Acting up

Following James Hogan's recent departure from Gulf Air, the carrier has appointed Ahmed Al Hammadi as acting president and chief executive officer.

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 What can you bring to the role of president and chief executive officer?

Apart from my qualifications in finance, I have 14 years of experience in the airline industry, including comprehensive knowledge of Gulf Air. I have been with the airline through some of its best and toughest times, so I am aware of the challenges Gulf Air and its staff face on a daily basis. I will continue to use the experience from my colleagues to drive Gulf Air’s business forward. I also hope to bring sound judgement and a measured, prudent approach to the business during this transition phase, when it will be important to maintain the confidence of our customers and stakeholders.

Your predecessor James Hogan was placed in charge of the three-year turnaround programme Project Falcon. What is your brief?

I was part of the senior management team to develop and implement Project Falcon and the Smart Airline, Smart Business strategies. My brief is to maintain business continuity and the confidence of our customers and stakeholders during the transition, following the blue print we laid out in our new strategic plan, Smart Airline, Successful Business.

When will a permanent successor to James Hogan be announced?

Gulf Air is presently in the final stages of the process to appoint a permanent successor. You can expect an announcement in the imminent future.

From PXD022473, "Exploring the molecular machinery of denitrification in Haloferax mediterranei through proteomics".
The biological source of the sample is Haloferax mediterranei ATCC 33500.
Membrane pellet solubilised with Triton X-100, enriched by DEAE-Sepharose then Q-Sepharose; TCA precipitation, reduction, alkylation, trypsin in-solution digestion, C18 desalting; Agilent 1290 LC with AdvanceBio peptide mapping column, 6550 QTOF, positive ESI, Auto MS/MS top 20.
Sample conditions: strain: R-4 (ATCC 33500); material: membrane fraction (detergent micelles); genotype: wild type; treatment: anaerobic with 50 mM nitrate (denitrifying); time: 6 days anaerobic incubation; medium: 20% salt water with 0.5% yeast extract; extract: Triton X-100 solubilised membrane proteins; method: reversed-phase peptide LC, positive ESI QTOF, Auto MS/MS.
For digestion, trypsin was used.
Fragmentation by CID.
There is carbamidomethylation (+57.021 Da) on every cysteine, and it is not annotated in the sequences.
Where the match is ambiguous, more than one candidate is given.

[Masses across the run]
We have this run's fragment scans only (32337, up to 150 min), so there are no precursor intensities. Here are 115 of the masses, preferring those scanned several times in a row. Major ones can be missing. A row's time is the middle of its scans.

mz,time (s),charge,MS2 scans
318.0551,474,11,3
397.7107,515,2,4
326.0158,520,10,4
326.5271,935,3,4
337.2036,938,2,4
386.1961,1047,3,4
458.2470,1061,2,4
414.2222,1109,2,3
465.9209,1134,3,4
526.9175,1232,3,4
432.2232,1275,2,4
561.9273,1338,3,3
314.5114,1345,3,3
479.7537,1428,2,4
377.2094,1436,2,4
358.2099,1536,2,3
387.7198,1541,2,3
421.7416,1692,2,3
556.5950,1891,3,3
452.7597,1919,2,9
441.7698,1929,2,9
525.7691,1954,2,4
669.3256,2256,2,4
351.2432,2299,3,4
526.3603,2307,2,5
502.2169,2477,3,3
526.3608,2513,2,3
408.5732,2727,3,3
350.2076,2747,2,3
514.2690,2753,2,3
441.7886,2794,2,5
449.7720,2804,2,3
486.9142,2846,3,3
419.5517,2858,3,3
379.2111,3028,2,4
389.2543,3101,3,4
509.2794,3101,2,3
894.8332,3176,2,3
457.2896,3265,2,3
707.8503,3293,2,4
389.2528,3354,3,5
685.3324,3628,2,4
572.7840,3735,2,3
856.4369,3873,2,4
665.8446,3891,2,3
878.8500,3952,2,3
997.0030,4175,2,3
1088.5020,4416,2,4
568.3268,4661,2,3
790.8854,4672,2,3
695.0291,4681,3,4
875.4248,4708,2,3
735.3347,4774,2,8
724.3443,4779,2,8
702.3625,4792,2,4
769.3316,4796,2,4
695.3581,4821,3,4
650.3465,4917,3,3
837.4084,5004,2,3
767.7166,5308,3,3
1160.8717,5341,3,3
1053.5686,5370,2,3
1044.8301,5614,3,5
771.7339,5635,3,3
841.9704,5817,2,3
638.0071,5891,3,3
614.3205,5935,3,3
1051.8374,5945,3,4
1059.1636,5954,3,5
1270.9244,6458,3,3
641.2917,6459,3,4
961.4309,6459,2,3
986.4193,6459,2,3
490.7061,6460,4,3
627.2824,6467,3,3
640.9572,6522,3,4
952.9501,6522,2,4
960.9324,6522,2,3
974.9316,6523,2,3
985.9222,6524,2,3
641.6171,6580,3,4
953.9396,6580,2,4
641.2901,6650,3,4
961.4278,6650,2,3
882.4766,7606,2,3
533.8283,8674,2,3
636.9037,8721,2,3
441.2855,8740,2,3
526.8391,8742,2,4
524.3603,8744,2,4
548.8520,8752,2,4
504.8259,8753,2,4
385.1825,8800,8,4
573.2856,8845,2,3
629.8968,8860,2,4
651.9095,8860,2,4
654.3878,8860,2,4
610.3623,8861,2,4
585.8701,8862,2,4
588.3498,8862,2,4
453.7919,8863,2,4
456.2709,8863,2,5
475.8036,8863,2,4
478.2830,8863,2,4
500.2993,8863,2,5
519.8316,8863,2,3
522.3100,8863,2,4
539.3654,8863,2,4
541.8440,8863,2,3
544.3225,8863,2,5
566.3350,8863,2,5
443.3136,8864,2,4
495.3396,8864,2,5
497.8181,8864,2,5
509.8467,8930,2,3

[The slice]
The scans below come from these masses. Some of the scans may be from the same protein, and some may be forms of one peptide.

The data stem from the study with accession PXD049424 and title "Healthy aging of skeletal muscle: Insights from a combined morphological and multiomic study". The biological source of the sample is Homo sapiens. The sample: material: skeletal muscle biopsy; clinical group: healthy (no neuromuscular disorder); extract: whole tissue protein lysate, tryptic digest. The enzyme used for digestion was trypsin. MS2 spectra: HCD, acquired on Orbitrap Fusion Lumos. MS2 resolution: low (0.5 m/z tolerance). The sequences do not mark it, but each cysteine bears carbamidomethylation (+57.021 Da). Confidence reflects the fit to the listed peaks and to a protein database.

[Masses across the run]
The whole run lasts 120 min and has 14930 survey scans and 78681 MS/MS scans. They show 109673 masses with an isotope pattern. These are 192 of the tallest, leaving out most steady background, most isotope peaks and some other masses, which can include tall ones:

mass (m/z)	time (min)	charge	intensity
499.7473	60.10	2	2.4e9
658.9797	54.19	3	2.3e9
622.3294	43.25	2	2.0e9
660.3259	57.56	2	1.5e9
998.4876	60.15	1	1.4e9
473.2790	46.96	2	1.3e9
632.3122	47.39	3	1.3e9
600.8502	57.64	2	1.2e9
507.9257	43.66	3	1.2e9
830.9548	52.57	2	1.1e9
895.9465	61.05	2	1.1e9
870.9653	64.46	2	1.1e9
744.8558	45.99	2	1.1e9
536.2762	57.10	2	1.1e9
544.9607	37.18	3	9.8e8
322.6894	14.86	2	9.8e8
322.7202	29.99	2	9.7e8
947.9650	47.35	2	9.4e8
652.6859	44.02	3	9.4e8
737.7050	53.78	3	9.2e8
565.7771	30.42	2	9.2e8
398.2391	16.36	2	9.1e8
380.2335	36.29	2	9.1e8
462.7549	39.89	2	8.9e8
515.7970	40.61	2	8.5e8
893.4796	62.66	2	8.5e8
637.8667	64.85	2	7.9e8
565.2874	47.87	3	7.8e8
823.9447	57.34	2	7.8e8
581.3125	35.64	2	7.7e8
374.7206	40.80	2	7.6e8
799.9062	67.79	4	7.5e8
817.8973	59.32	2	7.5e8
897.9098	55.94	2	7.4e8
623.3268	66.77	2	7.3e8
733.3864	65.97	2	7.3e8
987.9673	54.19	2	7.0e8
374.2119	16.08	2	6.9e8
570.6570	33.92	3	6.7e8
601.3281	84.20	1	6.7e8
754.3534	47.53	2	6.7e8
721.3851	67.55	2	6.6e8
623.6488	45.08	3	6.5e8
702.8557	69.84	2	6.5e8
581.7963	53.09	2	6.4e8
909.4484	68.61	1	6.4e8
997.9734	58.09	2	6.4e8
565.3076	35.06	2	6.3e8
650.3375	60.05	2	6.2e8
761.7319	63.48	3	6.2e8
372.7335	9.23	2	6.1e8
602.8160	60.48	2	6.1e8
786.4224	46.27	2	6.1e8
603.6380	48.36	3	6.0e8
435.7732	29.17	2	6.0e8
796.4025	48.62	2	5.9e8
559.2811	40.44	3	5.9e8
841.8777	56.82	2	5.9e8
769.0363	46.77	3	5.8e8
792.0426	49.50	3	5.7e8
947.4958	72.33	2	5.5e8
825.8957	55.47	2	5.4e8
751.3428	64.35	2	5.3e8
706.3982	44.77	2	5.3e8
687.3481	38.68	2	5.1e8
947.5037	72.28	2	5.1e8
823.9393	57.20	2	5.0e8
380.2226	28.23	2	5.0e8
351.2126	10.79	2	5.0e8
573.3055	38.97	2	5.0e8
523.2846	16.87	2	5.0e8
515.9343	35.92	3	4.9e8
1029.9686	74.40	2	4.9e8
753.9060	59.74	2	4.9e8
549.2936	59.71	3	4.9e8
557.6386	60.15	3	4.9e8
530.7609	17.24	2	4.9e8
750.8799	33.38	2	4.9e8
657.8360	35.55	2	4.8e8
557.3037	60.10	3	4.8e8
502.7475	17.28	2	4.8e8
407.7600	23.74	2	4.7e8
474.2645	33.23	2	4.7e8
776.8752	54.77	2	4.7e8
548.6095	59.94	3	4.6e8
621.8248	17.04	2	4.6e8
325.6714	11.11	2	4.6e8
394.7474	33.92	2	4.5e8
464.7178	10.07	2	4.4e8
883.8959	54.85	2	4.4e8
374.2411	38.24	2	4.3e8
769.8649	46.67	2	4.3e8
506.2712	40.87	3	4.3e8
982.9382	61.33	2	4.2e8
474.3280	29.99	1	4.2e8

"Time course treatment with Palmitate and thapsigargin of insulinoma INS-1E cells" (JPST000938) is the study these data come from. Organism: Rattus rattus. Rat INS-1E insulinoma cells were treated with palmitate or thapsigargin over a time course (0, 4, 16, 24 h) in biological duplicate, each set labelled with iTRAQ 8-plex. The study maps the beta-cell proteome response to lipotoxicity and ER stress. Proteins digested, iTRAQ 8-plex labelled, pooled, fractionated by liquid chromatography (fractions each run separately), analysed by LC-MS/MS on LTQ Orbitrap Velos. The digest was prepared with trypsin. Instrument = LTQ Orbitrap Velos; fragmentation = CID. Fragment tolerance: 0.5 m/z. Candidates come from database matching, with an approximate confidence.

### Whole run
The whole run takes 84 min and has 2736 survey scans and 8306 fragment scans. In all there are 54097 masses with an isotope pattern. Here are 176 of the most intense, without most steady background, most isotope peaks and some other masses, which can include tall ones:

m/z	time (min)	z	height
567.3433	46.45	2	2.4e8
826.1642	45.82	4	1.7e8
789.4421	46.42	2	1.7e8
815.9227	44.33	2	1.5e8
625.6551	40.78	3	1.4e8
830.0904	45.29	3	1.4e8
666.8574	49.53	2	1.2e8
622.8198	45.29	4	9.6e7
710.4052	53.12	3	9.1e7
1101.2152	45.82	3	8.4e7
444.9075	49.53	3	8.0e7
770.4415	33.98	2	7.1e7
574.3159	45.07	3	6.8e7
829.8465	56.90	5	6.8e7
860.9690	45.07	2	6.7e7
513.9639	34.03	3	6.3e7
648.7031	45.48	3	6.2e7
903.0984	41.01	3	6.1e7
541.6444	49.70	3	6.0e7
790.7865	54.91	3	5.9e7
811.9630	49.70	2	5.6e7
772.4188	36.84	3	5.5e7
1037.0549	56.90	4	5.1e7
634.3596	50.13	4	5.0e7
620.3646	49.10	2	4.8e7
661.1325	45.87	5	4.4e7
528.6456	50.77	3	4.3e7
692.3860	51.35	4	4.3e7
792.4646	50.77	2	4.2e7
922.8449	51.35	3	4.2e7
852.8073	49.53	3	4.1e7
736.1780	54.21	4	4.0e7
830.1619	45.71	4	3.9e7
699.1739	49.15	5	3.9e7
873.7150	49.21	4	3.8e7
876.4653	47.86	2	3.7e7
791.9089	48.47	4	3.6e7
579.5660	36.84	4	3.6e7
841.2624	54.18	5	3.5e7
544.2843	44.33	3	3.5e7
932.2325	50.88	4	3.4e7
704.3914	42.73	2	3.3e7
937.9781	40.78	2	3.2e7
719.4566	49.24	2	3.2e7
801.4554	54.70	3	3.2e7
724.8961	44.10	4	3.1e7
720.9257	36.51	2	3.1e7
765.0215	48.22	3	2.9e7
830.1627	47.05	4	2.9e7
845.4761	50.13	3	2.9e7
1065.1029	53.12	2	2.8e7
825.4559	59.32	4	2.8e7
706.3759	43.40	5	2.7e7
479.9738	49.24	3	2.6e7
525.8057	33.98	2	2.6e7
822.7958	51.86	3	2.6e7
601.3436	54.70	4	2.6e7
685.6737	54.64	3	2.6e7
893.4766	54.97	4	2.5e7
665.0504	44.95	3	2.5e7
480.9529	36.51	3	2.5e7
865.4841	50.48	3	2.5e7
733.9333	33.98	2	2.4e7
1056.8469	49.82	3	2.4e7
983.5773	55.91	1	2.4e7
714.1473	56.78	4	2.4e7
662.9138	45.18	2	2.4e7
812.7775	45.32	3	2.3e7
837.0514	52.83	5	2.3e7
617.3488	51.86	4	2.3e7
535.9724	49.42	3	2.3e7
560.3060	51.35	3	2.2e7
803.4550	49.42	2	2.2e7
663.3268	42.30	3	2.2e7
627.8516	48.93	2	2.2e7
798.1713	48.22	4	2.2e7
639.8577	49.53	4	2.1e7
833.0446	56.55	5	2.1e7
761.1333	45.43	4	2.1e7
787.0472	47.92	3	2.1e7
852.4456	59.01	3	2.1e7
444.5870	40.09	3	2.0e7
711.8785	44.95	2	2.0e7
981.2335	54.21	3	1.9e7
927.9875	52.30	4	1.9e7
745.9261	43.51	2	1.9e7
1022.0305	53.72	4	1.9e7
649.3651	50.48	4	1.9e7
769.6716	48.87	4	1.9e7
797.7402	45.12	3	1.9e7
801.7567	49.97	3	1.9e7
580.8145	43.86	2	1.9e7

Industry sources have suggested that Gulf Air is in financial difficulty. What is your response?

Like all airlines at the present time, Gulf Air is significantly affected by the price of fuel. Currently, fuel is almost double what we were paying four years ago. However, we cannot give a specific figure as the price of fuel continues to fluctuate. Suffice to say, it is our largest single cost item. And although our key performance indicators continue to move in the right direction, they will not mitigate the damaging effects of the cost of fuel on the business.

What are the obstacles and opportunities of being owned by two governments?

They are joint shareholders with equal representation on the board. Decisions made are in the best interests of Gulf Air taking into account the considerations of the respective shareholders. Gulf Air’s two shareholders have confirmed their complete support and commitment to the success and prosperity of the business. This commitment provides a solid basis on which to resolve and work through any potential obstacles and challenges.

Bahrain and Oman will fund Gulf Air for the next three years. What will happen after this time? Is Gulf Air making plans to begin funding itself?

That will be a decision for the Board when the time comes. At this point, it will be important for us to work at minimising our cost base, while continuing to maximise revenue and drive growth in what continues to be a very competitive market.

Gulf Air has not hedged fuel in the past and James Hogan said the airline has “taken a knock” because of it. Will Gulf Air hedge fuel under your leadership?

We have been reviewing hedging options, and believe that an effective mechanism will allow us to mitigate risk. However, if the time is not right, and if the price of oil remains at present levels, it is not appropriate to hedge.

What do you think are the future challenges facing Gulf Air?

All our efforts remain focused on implementing our new business strategy, which ensures that the airline has the strong foundations for long-term growth and business success. Fuel remains a wild card for us. Positioning ourselves regionally and internationally as the dynamics of the airline industry continues to evolve, is a challenge. We are seeing unprecedented growth in air travel, but it’s countered by an equally aggressive increase in competition, and in the establishment of low cost carriers. These factors are impacting growth, in addition to prices and yields across the industry.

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